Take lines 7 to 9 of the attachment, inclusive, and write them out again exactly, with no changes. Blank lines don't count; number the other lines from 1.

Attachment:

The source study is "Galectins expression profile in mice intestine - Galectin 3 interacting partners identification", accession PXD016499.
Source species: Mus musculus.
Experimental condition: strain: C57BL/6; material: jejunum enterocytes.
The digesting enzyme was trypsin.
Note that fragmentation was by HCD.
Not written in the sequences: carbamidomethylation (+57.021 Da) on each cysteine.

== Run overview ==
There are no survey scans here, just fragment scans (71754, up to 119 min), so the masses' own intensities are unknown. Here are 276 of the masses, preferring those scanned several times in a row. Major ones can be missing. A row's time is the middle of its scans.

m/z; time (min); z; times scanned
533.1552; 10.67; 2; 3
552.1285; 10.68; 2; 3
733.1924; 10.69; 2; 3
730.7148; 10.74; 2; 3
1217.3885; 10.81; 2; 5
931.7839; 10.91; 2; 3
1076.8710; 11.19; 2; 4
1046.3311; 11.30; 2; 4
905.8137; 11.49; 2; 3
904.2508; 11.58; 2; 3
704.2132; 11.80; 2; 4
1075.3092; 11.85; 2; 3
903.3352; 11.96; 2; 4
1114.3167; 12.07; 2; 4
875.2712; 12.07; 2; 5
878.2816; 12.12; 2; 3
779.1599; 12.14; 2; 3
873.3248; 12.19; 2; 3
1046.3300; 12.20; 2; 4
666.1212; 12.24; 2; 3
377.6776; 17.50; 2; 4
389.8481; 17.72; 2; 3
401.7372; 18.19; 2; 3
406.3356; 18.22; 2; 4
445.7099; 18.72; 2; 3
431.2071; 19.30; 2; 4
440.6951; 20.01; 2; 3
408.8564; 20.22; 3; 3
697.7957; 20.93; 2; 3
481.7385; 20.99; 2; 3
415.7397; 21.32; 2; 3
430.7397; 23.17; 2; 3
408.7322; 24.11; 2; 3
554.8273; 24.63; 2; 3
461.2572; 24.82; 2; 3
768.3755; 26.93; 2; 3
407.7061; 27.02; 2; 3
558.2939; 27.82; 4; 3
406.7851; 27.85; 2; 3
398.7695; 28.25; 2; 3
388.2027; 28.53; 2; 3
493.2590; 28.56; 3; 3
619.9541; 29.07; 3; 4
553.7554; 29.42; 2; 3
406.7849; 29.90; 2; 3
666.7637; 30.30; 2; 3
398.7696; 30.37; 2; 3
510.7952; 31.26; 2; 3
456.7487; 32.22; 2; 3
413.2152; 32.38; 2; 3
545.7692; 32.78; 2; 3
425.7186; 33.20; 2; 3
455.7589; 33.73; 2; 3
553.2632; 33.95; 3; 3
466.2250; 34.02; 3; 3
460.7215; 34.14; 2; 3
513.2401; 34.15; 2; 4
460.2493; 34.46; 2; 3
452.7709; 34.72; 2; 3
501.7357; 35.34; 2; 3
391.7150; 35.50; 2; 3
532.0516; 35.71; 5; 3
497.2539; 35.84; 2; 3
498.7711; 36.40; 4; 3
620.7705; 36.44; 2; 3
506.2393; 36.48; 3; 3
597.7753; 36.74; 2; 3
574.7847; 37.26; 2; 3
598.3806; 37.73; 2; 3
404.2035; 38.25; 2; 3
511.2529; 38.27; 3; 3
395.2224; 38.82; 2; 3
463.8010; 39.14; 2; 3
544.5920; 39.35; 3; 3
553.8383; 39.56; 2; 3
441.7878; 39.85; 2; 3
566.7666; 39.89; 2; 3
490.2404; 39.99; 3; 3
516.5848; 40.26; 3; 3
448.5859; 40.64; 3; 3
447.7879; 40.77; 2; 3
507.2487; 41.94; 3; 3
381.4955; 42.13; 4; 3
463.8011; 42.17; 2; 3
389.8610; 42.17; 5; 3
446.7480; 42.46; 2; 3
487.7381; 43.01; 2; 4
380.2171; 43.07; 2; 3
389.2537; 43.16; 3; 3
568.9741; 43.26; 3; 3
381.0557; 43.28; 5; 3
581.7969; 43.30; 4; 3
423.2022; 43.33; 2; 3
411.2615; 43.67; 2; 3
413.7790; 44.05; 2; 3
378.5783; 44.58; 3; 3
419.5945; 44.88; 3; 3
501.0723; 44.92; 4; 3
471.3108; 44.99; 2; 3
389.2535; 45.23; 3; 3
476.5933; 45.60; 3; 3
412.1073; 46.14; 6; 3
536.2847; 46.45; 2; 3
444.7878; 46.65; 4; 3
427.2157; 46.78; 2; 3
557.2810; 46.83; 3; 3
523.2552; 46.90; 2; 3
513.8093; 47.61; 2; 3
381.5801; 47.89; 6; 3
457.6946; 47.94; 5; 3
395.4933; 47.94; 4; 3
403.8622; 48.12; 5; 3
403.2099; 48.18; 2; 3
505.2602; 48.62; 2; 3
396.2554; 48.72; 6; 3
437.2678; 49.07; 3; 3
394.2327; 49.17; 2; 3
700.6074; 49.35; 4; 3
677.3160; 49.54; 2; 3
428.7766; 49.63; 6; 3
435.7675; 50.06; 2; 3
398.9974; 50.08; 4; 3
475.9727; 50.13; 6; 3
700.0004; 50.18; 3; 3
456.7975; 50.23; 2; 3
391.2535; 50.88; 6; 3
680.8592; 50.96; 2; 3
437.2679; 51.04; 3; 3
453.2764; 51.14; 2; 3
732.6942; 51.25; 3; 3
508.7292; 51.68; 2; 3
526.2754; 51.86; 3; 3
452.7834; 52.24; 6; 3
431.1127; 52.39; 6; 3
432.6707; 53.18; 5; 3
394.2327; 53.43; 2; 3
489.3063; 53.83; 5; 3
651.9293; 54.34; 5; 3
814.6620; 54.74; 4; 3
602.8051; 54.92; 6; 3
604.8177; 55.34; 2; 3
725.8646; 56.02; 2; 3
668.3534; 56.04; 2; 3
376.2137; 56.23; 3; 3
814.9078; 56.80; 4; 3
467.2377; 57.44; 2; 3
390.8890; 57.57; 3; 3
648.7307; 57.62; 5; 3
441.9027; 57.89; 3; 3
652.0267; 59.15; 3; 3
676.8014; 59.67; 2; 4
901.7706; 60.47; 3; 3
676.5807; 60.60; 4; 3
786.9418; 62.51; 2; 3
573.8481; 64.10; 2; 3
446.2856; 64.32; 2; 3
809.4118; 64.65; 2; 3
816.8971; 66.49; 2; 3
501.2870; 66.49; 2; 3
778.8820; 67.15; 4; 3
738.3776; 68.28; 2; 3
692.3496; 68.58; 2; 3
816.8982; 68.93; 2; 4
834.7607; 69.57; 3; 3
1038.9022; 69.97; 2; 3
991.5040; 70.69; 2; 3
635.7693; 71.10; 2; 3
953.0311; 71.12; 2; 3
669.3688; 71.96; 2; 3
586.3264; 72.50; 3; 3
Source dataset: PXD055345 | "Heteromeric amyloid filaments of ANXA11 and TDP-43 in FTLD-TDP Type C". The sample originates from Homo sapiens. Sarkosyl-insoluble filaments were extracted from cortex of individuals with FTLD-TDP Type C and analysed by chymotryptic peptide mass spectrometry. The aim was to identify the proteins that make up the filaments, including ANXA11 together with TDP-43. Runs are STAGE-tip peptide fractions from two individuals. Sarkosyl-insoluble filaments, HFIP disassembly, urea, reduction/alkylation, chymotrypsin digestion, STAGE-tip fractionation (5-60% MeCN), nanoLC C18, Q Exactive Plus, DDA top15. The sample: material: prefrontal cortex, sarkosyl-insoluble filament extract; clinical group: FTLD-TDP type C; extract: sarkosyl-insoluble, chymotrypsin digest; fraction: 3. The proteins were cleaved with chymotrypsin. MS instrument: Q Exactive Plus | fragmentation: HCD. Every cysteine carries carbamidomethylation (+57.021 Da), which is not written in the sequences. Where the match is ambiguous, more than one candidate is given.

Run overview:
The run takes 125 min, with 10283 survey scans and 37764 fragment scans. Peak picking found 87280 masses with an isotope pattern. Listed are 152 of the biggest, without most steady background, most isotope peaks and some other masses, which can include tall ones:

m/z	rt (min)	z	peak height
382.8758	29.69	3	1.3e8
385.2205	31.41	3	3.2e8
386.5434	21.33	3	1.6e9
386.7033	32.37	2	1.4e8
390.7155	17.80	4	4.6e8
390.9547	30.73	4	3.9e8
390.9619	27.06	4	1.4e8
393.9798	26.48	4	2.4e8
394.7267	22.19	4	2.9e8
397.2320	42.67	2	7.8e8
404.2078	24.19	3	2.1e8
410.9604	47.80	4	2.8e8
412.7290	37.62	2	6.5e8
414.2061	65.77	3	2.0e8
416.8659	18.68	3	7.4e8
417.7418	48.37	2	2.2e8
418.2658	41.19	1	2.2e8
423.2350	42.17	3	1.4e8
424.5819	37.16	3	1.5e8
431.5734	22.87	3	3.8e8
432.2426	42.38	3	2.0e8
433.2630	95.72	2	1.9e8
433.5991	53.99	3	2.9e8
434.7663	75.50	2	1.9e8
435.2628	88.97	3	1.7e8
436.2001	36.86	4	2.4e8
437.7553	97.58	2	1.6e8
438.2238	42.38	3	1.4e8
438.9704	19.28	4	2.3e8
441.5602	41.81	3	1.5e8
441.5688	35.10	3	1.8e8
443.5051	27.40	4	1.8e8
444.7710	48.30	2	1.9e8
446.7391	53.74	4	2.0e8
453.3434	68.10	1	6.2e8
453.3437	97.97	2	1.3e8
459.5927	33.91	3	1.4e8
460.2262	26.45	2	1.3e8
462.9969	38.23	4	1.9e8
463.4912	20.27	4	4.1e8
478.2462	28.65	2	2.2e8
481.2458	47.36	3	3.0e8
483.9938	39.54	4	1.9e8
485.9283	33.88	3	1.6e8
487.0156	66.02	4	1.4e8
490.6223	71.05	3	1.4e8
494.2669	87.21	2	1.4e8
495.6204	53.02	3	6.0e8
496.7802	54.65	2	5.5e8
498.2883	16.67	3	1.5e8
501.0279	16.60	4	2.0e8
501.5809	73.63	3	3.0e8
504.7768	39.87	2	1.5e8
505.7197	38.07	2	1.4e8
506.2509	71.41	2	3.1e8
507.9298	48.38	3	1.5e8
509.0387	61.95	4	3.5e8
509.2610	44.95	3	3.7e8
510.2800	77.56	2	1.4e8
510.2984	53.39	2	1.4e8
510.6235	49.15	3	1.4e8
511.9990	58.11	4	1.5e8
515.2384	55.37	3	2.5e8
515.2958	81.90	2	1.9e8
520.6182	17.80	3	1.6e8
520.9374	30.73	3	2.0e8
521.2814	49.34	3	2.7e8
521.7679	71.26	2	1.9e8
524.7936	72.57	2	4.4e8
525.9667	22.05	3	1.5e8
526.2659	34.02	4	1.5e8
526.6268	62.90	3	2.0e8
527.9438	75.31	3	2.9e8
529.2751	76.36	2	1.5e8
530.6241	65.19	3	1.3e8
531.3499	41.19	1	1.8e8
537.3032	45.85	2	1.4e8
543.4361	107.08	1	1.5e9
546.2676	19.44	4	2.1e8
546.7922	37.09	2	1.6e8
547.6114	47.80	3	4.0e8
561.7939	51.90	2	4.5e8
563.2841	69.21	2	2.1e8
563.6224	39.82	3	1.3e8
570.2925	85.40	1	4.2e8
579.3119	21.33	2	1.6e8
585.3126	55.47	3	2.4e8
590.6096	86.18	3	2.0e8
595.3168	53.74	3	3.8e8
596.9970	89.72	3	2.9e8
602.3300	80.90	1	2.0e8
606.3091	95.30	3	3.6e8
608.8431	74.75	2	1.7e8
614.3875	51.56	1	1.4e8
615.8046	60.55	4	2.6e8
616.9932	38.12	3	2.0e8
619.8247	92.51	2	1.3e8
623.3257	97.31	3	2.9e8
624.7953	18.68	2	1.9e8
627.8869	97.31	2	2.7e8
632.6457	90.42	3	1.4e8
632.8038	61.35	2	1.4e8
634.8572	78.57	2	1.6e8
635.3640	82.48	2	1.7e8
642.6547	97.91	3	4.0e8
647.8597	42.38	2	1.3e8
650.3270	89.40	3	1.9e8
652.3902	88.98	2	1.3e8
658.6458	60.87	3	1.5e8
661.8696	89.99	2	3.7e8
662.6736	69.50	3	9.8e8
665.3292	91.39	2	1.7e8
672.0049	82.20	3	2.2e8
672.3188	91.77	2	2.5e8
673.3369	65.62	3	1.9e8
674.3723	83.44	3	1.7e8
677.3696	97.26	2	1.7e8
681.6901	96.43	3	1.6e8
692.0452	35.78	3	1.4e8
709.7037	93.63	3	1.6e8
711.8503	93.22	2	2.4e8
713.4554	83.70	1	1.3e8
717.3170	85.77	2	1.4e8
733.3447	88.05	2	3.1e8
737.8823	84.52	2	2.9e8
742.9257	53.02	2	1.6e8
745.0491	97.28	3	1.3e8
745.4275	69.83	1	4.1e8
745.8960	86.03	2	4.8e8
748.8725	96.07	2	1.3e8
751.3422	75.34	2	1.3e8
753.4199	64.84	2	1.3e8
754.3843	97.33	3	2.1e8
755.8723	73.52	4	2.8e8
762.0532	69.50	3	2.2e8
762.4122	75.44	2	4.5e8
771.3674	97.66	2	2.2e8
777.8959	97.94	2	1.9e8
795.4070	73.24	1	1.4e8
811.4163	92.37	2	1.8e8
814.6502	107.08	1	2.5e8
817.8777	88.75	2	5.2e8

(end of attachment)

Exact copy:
== Run overview ==
There are no survey scans here, just fragment scans (71754, up to 119 min), so the masses' own intensities are unknown. Here are 276 of the masses, preferring those scanned several times in a row. Major ones can be missing. A row's time is the middle of its scans.

m/z; time (min); z; times scanned